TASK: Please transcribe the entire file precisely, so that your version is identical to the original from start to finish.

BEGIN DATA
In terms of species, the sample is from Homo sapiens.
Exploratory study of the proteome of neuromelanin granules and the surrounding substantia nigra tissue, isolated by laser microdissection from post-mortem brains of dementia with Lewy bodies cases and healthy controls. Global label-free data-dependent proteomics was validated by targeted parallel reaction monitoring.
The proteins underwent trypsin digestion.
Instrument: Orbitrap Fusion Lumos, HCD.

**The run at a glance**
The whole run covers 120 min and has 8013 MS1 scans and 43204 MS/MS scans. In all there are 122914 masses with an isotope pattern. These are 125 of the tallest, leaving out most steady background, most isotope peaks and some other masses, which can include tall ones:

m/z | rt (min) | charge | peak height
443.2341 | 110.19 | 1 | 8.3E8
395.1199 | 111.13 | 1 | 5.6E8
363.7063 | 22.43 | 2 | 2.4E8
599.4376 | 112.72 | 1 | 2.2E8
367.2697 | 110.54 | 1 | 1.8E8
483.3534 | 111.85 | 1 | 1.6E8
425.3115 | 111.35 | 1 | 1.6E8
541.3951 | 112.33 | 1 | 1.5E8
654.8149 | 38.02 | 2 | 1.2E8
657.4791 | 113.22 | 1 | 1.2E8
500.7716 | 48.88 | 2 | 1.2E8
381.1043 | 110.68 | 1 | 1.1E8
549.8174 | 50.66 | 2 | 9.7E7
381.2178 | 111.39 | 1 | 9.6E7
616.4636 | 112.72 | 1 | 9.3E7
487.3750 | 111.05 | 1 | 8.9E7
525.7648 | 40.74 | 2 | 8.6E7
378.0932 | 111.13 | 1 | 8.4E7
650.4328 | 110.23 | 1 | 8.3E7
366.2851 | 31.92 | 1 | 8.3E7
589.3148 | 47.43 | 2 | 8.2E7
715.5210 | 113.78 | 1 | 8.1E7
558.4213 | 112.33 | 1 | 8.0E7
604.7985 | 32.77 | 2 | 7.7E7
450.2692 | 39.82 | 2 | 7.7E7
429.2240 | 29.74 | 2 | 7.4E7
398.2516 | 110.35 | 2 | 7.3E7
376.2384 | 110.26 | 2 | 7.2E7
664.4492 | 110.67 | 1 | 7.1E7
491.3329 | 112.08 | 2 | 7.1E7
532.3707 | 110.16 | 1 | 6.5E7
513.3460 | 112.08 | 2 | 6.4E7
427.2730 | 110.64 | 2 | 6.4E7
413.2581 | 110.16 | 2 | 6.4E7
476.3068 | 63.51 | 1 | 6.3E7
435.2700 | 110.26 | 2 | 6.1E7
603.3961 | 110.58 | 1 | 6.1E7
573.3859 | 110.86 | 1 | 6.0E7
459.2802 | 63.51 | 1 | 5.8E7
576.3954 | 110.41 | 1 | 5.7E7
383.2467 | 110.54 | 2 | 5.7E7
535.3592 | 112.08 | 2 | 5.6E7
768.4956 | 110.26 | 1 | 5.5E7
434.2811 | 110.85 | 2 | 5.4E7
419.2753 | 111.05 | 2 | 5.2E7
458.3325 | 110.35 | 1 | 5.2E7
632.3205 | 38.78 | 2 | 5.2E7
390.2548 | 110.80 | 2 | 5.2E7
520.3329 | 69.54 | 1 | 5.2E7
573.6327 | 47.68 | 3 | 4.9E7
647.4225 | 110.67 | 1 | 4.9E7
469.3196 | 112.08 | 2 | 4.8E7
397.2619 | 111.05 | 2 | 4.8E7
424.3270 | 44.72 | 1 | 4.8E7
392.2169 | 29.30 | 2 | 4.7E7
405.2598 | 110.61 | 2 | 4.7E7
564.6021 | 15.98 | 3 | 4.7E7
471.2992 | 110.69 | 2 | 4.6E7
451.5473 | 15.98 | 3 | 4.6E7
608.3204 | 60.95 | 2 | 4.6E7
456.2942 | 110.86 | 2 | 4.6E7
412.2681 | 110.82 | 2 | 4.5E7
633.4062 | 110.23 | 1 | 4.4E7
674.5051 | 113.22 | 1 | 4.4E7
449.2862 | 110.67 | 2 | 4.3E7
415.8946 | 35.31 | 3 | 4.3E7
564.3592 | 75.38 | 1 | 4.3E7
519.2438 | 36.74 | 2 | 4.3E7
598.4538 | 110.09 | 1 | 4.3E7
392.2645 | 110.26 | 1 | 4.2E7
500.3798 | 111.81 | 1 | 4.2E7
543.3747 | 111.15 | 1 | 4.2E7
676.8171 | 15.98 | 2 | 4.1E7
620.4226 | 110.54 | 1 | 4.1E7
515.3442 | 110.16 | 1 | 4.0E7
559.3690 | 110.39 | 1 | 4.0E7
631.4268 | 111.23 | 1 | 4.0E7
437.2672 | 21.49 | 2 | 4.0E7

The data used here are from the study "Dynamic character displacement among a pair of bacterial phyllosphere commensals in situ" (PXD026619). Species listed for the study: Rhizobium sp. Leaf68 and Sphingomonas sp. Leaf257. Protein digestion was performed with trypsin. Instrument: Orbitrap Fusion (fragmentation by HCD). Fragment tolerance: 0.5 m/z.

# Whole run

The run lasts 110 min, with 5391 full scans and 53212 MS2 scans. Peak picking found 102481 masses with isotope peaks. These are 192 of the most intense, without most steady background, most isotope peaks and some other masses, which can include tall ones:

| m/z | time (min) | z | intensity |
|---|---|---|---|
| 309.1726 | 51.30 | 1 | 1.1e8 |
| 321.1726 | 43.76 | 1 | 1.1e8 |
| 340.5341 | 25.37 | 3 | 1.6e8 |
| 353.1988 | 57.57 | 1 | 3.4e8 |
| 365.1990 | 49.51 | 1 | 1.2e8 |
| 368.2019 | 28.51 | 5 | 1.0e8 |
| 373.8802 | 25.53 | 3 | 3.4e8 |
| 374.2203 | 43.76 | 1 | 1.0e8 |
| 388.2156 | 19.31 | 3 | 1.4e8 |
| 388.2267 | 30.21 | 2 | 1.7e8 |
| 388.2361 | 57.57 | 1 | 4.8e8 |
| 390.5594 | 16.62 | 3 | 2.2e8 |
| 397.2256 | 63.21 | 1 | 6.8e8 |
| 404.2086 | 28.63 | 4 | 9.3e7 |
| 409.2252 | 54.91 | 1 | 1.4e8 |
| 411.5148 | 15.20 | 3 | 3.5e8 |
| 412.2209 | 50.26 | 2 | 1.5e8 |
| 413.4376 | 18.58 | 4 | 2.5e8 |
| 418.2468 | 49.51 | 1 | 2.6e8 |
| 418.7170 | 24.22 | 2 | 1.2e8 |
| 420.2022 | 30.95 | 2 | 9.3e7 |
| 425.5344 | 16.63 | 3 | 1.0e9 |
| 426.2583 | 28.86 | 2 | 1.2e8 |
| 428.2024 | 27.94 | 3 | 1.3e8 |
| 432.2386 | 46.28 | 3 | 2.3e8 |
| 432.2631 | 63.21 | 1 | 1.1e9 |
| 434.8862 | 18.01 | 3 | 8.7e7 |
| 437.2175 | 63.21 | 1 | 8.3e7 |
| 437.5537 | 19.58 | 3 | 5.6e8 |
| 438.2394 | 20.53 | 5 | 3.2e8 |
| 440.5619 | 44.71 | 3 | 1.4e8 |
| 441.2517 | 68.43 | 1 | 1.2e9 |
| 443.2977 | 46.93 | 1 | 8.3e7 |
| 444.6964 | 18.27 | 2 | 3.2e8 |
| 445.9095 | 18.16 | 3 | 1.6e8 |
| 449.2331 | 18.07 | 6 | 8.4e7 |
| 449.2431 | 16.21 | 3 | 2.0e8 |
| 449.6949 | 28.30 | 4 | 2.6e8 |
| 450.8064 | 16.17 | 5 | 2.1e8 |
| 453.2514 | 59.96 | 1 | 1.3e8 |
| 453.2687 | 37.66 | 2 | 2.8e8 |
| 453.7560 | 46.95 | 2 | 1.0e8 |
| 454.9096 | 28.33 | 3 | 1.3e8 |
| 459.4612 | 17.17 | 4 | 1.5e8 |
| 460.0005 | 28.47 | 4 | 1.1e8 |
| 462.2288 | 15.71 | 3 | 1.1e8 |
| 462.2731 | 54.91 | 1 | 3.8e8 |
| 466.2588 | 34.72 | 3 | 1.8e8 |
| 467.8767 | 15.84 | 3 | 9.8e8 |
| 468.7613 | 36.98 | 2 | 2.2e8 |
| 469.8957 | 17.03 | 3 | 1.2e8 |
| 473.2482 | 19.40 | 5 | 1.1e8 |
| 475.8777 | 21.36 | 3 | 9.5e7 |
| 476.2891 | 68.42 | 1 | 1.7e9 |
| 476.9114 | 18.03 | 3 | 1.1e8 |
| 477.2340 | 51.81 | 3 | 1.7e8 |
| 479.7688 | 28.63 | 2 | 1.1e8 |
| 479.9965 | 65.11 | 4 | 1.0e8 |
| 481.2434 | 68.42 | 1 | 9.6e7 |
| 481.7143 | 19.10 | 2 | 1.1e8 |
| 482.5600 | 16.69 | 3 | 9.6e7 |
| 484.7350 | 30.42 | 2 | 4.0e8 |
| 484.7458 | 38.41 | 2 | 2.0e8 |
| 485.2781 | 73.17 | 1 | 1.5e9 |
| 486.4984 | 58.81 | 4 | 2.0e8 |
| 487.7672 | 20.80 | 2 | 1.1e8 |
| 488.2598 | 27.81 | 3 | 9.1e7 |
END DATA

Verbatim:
In terms of species, the sample is from Homo sapiens.
Exploratory study of the proteome of neuromelanin granules and the surrounding substantia nigra tissue, isolated by laser microdissection from post-mortem brains of dementia with Lewy bodies cases and healthy controls. Global label-free data-dependent proteomics was validated by targeted parallel reaction monitoring.
The proteins underwent trypsin digestion.
Instrument: Orbitrap Fusion Lumos, HCD.

**The run at a glance**
The whole run covers 120 min and has 8013 MS1 scans and 43204 MS/MS scans. In all there are 122914 masses with an isotope pattern. These are 125 of the tallest, leaving out most steady background, most isotope peaks and some other masses, which can include tall ones:

m/z | rt (min) | charge | peak height
443.2341 | 110.19 | 1 | 8.3E8
395.1199 | 111.13 | 1 | 5.6E8
363.7063 | 22.43 | 2 | 2.4E8
599.4376 | 112.72 | 1 | 2.2E8
367.2697 | 110.54 | 1 | 1.8E8
483.3534 | 111.85 | 1 | 1.6E8
425.3115 | 111.35 | 1 | 1.6E8
541.3951 | 112.33 | 1 | 1.5E8
654.8149 | 38.02 | 2 | 1.2E8
657.4791 | 113.22 | 1 | 1.2E8
500.7716 | 48.88 | 2 | 1.2E8
381.1043 | 110.68 | 1 | 1.1E8
549.8174 | 50.66 | 2 | 9.7E7
381.2178 | 111.39 | 1 | 9.6E7
616.4636 | 112.72 | 1 | 9.3E7
487.3750 | 111.05 | 1 | 8.9E7
525.7648 | 40.74 | 2 | 8.6E7
378.0932 | 111.13 | 1 | 8.4E7
650.4328 | 110.23 | 1 | 8.3E7
366.2851 | 31.92 | 1 | 8.3E7
589.3148 | 47.43 | 2 | 8.2E7
715.5210 | 113.78 | 1 | 8.1E7
558.4213 | 112.33 | 1 | 8.0E7
604.7985 | 32.77 | 2 | 7.7E7
450.2692 | 39.82 | 2 | 7.7E7
429.2240 | 29.74 | 2 | 7.4E7
398.2516 | 110.35 | 2 | 7.3E7
376.2384 | 110.26 | 2 | 7.2E7
664.4492 | 110.67 | 1 | 7.1E7
491.3329 | 112.08 | 2 | 7.1E7
532.3707 | 110.16 | 1 | 6.5E7
513.3460 | 112.08 | 2 | 6.4E7
427.2730 | 110.64 | 2 | 6.4E7
413.2581 | 110.16 | 2 | 6.4E7
476.3068 | 63.51 | 1 | 6.3E7
435.2700 | 110.26 | 2 | 6.1E7
603.3961 | 110.58 | 1 | 6.1E7
573.3859 | 110.86 | 1 | 6.0E7
459.2802 | 63.51 | 1 | 5.8E7
576.3954 | 110.41 | 1 | 5.7E7
383.2467 | 110.54 | 2 | 5.7E7
535.3592 | 112.08 | 2 | 5.6E7
768.4956 | 110.26 | 1 | 5.5E7
434.2811 | 110.85 | 2 | 5.4E7
419.2753 | 111.05 | 2 | 5.2E7
458.3325 | 110.35 | 1 | 5.2E7
632.3205 | 38.78 | 2 | 5.2E7
390.2548 | 110.80 | 2 | 5.2E7
520.3329 | 69.54 | 1 | 5.2E7
573.6327 | 47.68 | 3 | 4.9E7
647.4225 | 110.67 | 1 | 4.9E7
469.3196 | 112.08 | 2 | 4.8E7
397.2619 | 111.05 | 2 | 4.8E7
424.3270 | 44.72 | 1 | 4.8E7
392.2169 | 29.30 | 2 | 4.7E7
405.2598 | 110.61 | 2 | 4.7E7
564.6021 | 15.98 | 3 | 4.7E7
471.2992 | 110.69 | 2 | 4.6E7
451.5473 | 15.98 | 3 | 4.6E7
608.3204 | 60.95 | 2 | 4.6E7
456.2942 | 110.86 | 2 | 4.6E7
412.2681 | 110.82 | 2 | 4.5E7
633.4062 | 110.23 | 1 | 4.4E7
674.5051 | 113.22 | 1 | 4.4E7
449.2862 | 110.67 | 2 | 4.3E7
415.8946 | 35.31 | 3 | 4.3E7
564.3592 | 75.38 | 1 | 4.3E7
519.2438 | 36.74 | 2 | 4.3E7
598.4538 | 110.09 | 1 | 4.3E7
392.2645 | 110.26 | 1 | 4.2E7
500.3798 | 111.81 | 1 | 4.2E7
543.3747 | 111.15 | 1 | 4.2E7
676.8171 | 15.98 | 2 | 4.1E7
620.4226 | 110.54 | 1 | 4.1E7
515.3442 | 110.16 | 1 | 4.0E7
559.3690 | 110.39 | 1 | 4.0E7
631.4268 | 111.23 | 1 | 4.0E7
437.2672 | 21.49 | 2 | 4.0E7

The data used here are from the study "Dynamic character displacement among a pair of bacterial phyllosphere commensals in situ" (PXD026619). Species listed for the study: Rhizobium sp. Leaf68 and Sphingomonas sp. Leaf257. Protein digestion was performed with trypsin. Instrument: Orbitrap Fusion (fragmentation by HCD). Fragment tolerance: 0.5 m/z.

# Whole run

The run lasts 110 min, with 5391 full scans and 53212 MS2 scans. Peak picking found 102481 masses with isotope peaks. These are 192 of the most intense, without most steady background, most isotope peaks and some other masses, which can include tall ones:

| m/z | time (min) | z | intensity |
|---|---|---|---|
| 309.1726 | 51.30 | 1 | 1.1e8 |
| 321.1726 | 43.76 | 1 | 1.1e8 |
| 340.5341 | 25.37 | 3 | 1.6e8 |
| 353.1988 | 57.57 | 1 | 3.4e8 |
| 365.1990 | 49.51 | 1 | 1.2e8 |
| 368.2019 | 28.51 | 5 | 1.0e8 |
| 373.8802 | 25.53 | 3 | 3.4e8 |
| 374.2203 | 43.76 | 1 | 1.0e8 |
| 388.2156 | 19.31 | 3 | 1.4e8 |
| 388.2267 | 30.21 | 2 | 1.7e8 |
| 388.2361 | 57.57 | 1 | 4.8e8 |
| 390.5594 | 16.62 | 3 | 2.2e8 |
| 397.2256 | 63.21 | 1 | 6.8e8 |
| 404.2086 | 28.63 | 4 | 9.3e7 |
| 409.2252 | 54.91 | 1 | 1.4e8 |
| 411.5148 | 15.20 | 3 | 3.5e8 |
| 412.2209 | 50.26 | 2 | 1.5e8 |
| 413.4376 | 18.58 | 4 | 2.5e8 |
| 418.2468 | 49.51 | 1 | 2.6e8 |
| 418.7170 | 24.22 | 2 | 1.2e8 |
| 420.2022 | 30.95 | 2 | 9.3e7 |
| 425.5344 | 16.63 | 3 | 1.0e9 |
| 426.2583 | 28.86 | 2 | 1.2e8 |
| 428.2024 | 27.94 | 3 | 1.3e8 |
| 432.2386 | 46.28 | 3 | 2.3e8 |
| 432.2631 | 63.21 | 1 | 1.1e9 |
| 434.8862 | 18.01 | 3 | 8.7e7 |
| 437.2175 | 63.21 | 1 | 8.3e7 |
| 437.5537 | 19.58 | 3 | 5.6e8 |
| 438.2394 | 20.53 | 5 | 3.2e8 |
| 440.5619 | 44.71 | 3 | 1.4e8 |
| 441.2517 | 68.43 | 1 | 1.2e9 |
| 443.2977 | 46.93 | 1 | 8.3e7 |
| 444.6964 | 18.27 | 2 | 3.2e8 |
| 445.9095 | 18.16 | 3 | 1.6e8 |
| 449.2331 | 18.07 | 6 | 8.4e7 |
| 449.2431 | 16.21 | 3 | 2.0e8 |
| 449.6949 | 28.30 | 4 | 2.6e8 |
| 450.8064 | 16.17 | 5 | 2.1e8 |
| 453.2514 | 59.96 | 1 | 1.3e8 |
| 453.2687 | 37.66 | 2 | 2.8e8 |
| 453.7560 | 46.95 | 2 | 1.0e8 |
| 454.9096 | 28.33 | 3 | 1.3e8 |
| 459.4612 | 17.17 | 4 | 1.5e8 |
| 460.0005 | 28.47 | 4 | 1.1e8 |
| 462.2288 | 15.71 | 3 | 1.1e8 |
| 462.2731 | 54.91 | 1 | 3.8e8 |
| 466.2588 | 34.72 | 3 | 1.8e8 |
| 467.8767 | 15.84 | 3 | 9.8e8 |
| 468.7613 | 36.98 | 2 | 2.2e8 |
| 469.8957 | 17.03 | 3 | 1.2e8 |
| 473.2482 | 19.40 | 5 | 1.1e8 |
| 475.8777 | 21.36 | 3 | 9.5e7 |
| 476.2891 | 68.42 | 1 | 1.7e9 |
| 476.9114 | 18.03 | 3 | 1.1e8 |
| 477.2340 | 51.81 | 3 | 1.7e8 |
| 479.7688 | 28.63 | 2 | 1.1e8 |
| 479.9965 | 65.11 | 4 | 1.0e8 |
| 481.2434 | 68.42 | 1 | 9.6e7 |
| 481.7143 | 19.10 | 2 | 1.1e8 |
| 482.5600 | 16.69 | 3 | 9.6e7 |
| 484.7350 | 30.42 | 2 | 4.0e8 |
| 484.7458 | 38.41 | 2 | 2.0e8 |
| 485.2781 | 73.17 | 1 | 1.5e9 |
| 486.4984 | 58.81 | 4 | 2.0e8 |
| 487.7672 | 20.80 | 2 | 1.1e8 |
| 488.2598 | 27.81 | 3 | 9.1e7 |